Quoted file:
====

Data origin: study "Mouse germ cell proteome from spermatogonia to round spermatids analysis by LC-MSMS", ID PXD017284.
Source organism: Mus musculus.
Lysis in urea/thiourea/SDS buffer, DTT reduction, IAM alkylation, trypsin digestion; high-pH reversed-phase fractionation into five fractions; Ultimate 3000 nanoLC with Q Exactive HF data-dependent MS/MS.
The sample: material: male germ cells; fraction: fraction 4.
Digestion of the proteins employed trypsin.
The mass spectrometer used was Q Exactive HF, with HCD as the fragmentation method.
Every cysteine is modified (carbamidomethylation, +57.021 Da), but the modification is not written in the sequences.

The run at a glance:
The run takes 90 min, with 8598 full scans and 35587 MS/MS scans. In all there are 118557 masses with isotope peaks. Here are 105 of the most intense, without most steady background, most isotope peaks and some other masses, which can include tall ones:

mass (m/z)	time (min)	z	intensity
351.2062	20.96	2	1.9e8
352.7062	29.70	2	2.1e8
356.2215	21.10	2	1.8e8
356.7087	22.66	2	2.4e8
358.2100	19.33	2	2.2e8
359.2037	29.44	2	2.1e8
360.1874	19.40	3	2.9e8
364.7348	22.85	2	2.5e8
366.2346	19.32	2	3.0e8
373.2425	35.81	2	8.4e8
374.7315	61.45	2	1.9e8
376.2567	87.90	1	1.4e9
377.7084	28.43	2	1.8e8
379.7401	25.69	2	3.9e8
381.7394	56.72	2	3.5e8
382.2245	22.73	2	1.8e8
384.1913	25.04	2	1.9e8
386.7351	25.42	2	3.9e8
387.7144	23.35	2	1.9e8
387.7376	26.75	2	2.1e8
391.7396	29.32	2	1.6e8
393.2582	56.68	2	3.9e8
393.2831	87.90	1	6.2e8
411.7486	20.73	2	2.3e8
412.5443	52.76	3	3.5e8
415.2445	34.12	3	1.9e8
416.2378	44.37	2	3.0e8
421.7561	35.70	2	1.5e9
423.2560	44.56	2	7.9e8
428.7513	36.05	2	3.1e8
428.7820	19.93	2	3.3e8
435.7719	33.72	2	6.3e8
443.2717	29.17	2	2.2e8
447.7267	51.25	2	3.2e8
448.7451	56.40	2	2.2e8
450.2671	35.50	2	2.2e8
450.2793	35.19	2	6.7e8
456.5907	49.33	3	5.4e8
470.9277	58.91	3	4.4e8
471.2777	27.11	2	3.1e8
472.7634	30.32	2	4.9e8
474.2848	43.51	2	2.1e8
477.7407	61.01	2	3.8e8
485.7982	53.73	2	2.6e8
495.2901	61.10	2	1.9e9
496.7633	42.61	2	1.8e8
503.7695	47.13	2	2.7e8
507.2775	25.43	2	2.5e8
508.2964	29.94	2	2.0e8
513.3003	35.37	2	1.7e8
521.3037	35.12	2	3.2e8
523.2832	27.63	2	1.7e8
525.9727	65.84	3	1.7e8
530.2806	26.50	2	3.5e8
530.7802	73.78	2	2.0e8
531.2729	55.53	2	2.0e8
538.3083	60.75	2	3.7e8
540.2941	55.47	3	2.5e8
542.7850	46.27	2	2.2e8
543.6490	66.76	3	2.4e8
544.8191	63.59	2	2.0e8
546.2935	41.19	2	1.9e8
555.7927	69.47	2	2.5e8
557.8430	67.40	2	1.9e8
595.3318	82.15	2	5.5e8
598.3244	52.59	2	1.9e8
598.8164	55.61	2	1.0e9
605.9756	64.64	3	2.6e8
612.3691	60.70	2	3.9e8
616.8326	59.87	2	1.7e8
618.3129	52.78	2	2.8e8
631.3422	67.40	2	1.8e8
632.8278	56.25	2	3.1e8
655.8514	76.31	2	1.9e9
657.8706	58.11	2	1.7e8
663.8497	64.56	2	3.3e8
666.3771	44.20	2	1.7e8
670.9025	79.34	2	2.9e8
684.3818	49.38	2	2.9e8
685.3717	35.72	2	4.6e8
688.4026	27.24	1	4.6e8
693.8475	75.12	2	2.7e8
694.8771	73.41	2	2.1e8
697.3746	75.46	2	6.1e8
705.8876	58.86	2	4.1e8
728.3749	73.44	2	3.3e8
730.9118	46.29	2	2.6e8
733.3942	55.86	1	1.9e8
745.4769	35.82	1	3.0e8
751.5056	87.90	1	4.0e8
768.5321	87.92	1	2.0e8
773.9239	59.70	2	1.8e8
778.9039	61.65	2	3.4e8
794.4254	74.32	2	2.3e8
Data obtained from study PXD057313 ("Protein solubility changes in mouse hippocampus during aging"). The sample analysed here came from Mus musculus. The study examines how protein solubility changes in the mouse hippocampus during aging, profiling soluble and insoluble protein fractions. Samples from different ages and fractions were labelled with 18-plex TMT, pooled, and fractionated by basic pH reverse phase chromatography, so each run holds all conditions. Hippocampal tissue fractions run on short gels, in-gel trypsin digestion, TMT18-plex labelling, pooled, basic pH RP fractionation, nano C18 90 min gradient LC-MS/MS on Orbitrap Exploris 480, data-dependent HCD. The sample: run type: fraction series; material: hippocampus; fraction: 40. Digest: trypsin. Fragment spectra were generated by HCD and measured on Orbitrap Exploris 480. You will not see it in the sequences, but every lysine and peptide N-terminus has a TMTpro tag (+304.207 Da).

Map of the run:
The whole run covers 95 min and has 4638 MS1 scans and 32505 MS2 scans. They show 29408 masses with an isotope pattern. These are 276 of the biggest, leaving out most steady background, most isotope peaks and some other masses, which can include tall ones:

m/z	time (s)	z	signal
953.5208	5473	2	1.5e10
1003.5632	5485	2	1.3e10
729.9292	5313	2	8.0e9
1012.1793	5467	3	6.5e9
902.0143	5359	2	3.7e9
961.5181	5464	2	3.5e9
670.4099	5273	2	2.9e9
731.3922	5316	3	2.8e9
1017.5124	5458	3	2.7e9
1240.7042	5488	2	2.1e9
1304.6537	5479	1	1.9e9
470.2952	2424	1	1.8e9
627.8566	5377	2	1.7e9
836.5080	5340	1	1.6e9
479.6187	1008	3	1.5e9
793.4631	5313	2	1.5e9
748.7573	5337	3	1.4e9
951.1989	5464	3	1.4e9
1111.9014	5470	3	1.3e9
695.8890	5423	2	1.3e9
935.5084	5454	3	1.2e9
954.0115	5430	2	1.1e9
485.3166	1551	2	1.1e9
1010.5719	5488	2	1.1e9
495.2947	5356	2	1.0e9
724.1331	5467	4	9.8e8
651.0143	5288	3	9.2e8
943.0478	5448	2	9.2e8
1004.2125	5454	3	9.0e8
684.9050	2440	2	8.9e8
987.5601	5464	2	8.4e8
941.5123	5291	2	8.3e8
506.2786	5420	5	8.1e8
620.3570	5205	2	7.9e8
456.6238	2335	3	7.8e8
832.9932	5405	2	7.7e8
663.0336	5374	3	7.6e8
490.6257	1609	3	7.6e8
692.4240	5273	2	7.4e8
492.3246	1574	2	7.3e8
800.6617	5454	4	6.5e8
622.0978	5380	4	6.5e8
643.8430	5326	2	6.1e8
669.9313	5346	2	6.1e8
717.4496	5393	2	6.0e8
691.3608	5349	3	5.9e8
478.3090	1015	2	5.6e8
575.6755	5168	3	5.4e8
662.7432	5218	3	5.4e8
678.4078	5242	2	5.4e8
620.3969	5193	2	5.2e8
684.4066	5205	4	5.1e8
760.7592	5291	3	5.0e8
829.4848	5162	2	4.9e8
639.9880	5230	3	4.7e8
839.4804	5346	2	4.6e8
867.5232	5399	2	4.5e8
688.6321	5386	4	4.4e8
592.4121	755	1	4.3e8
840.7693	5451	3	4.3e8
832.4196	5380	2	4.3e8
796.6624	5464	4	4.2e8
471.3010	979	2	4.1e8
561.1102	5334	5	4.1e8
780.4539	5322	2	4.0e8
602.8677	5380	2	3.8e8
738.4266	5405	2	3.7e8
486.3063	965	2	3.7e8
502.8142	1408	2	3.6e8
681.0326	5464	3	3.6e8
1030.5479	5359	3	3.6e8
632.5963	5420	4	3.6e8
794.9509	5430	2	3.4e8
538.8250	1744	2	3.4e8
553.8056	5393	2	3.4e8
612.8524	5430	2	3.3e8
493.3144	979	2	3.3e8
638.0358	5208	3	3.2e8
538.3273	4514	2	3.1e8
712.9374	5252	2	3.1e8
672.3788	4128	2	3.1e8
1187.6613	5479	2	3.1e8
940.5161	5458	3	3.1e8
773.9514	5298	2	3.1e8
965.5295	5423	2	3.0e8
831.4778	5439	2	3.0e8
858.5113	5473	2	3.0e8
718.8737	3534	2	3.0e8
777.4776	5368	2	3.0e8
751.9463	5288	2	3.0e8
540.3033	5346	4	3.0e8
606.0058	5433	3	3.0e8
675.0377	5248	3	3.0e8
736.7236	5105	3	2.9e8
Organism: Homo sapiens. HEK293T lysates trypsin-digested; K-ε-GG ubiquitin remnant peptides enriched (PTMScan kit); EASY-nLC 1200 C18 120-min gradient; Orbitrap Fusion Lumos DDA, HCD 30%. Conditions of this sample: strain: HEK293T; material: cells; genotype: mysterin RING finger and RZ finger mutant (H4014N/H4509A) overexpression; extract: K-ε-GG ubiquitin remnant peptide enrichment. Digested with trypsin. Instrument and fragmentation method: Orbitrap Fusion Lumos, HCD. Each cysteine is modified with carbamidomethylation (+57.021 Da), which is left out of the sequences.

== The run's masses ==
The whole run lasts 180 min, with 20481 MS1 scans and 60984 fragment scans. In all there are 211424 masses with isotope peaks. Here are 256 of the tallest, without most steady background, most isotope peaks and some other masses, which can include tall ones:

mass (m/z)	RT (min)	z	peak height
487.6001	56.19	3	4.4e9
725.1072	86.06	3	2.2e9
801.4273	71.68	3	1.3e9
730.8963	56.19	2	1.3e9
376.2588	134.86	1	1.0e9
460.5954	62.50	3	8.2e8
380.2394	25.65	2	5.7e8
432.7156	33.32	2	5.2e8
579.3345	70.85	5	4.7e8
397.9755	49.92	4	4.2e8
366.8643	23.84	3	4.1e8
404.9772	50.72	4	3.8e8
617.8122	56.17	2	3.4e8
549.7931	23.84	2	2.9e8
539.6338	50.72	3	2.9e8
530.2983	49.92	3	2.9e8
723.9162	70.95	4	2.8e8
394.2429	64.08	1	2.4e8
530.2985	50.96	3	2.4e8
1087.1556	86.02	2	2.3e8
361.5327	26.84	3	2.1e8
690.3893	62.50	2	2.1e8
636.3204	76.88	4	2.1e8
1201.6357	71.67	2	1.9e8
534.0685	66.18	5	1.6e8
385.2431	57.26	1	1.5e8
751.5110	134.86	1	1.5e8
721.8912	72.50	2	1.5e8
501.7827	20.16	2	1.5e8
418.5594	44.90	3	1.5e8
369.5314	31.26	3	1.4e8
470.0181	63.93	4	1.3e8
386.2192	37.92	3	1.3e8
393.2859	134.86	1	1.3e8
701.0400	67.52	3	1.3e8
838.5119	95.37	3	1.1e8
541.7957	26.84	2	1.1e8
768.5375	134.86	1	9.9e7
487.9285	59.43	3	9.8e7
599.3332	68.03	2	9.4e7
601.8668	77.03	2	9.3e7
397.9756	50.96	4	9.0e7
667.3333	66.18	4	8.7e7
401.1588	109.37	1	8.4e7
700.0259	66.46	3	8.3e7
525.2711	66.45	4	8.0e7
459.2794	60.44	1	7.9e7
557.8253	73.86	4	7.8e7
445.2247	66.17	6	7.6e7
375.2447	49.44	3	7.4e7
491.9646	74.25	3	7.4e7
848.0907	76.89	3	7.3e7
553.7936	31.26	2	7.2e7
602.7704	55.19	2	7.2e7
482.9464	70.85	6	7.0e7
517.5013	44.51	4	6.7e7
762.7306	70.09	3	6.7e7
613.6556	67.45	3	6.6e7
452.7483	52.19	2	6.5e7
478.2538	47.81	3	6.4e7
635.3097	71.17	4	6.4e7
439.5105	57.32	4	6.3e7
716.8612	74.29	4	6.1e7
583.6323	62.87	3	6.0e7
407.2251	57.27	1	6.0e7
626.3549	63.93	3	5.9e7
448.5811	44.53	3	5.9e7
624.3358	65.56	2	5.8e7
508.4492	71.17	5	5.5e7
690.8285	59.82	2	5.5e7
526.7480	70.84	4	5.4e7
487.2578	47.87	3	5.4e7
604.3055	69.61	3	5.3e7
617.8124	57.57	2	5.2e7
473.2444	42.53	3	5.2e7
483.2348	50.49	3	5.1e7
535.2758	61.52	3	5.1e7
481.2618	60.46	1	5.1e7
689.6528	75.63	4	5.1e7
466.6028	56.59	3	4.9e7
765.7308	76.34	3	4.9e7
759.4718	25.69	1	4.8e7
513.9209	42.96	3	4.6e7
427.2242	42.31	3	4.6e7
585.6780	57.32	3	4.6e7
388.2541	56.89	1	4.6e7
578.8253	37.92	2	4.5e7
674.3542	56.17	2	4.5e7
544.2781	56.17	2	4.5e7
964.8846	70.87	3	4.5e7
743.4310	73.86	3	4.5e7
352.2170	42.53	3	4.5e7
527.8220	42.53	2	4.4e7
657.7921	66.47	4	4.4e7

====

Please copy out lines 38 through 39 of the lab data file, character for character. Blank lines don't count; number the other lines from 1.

421.7561	35.70	2	1.5e9
423.2560	44.56	2	7.9e8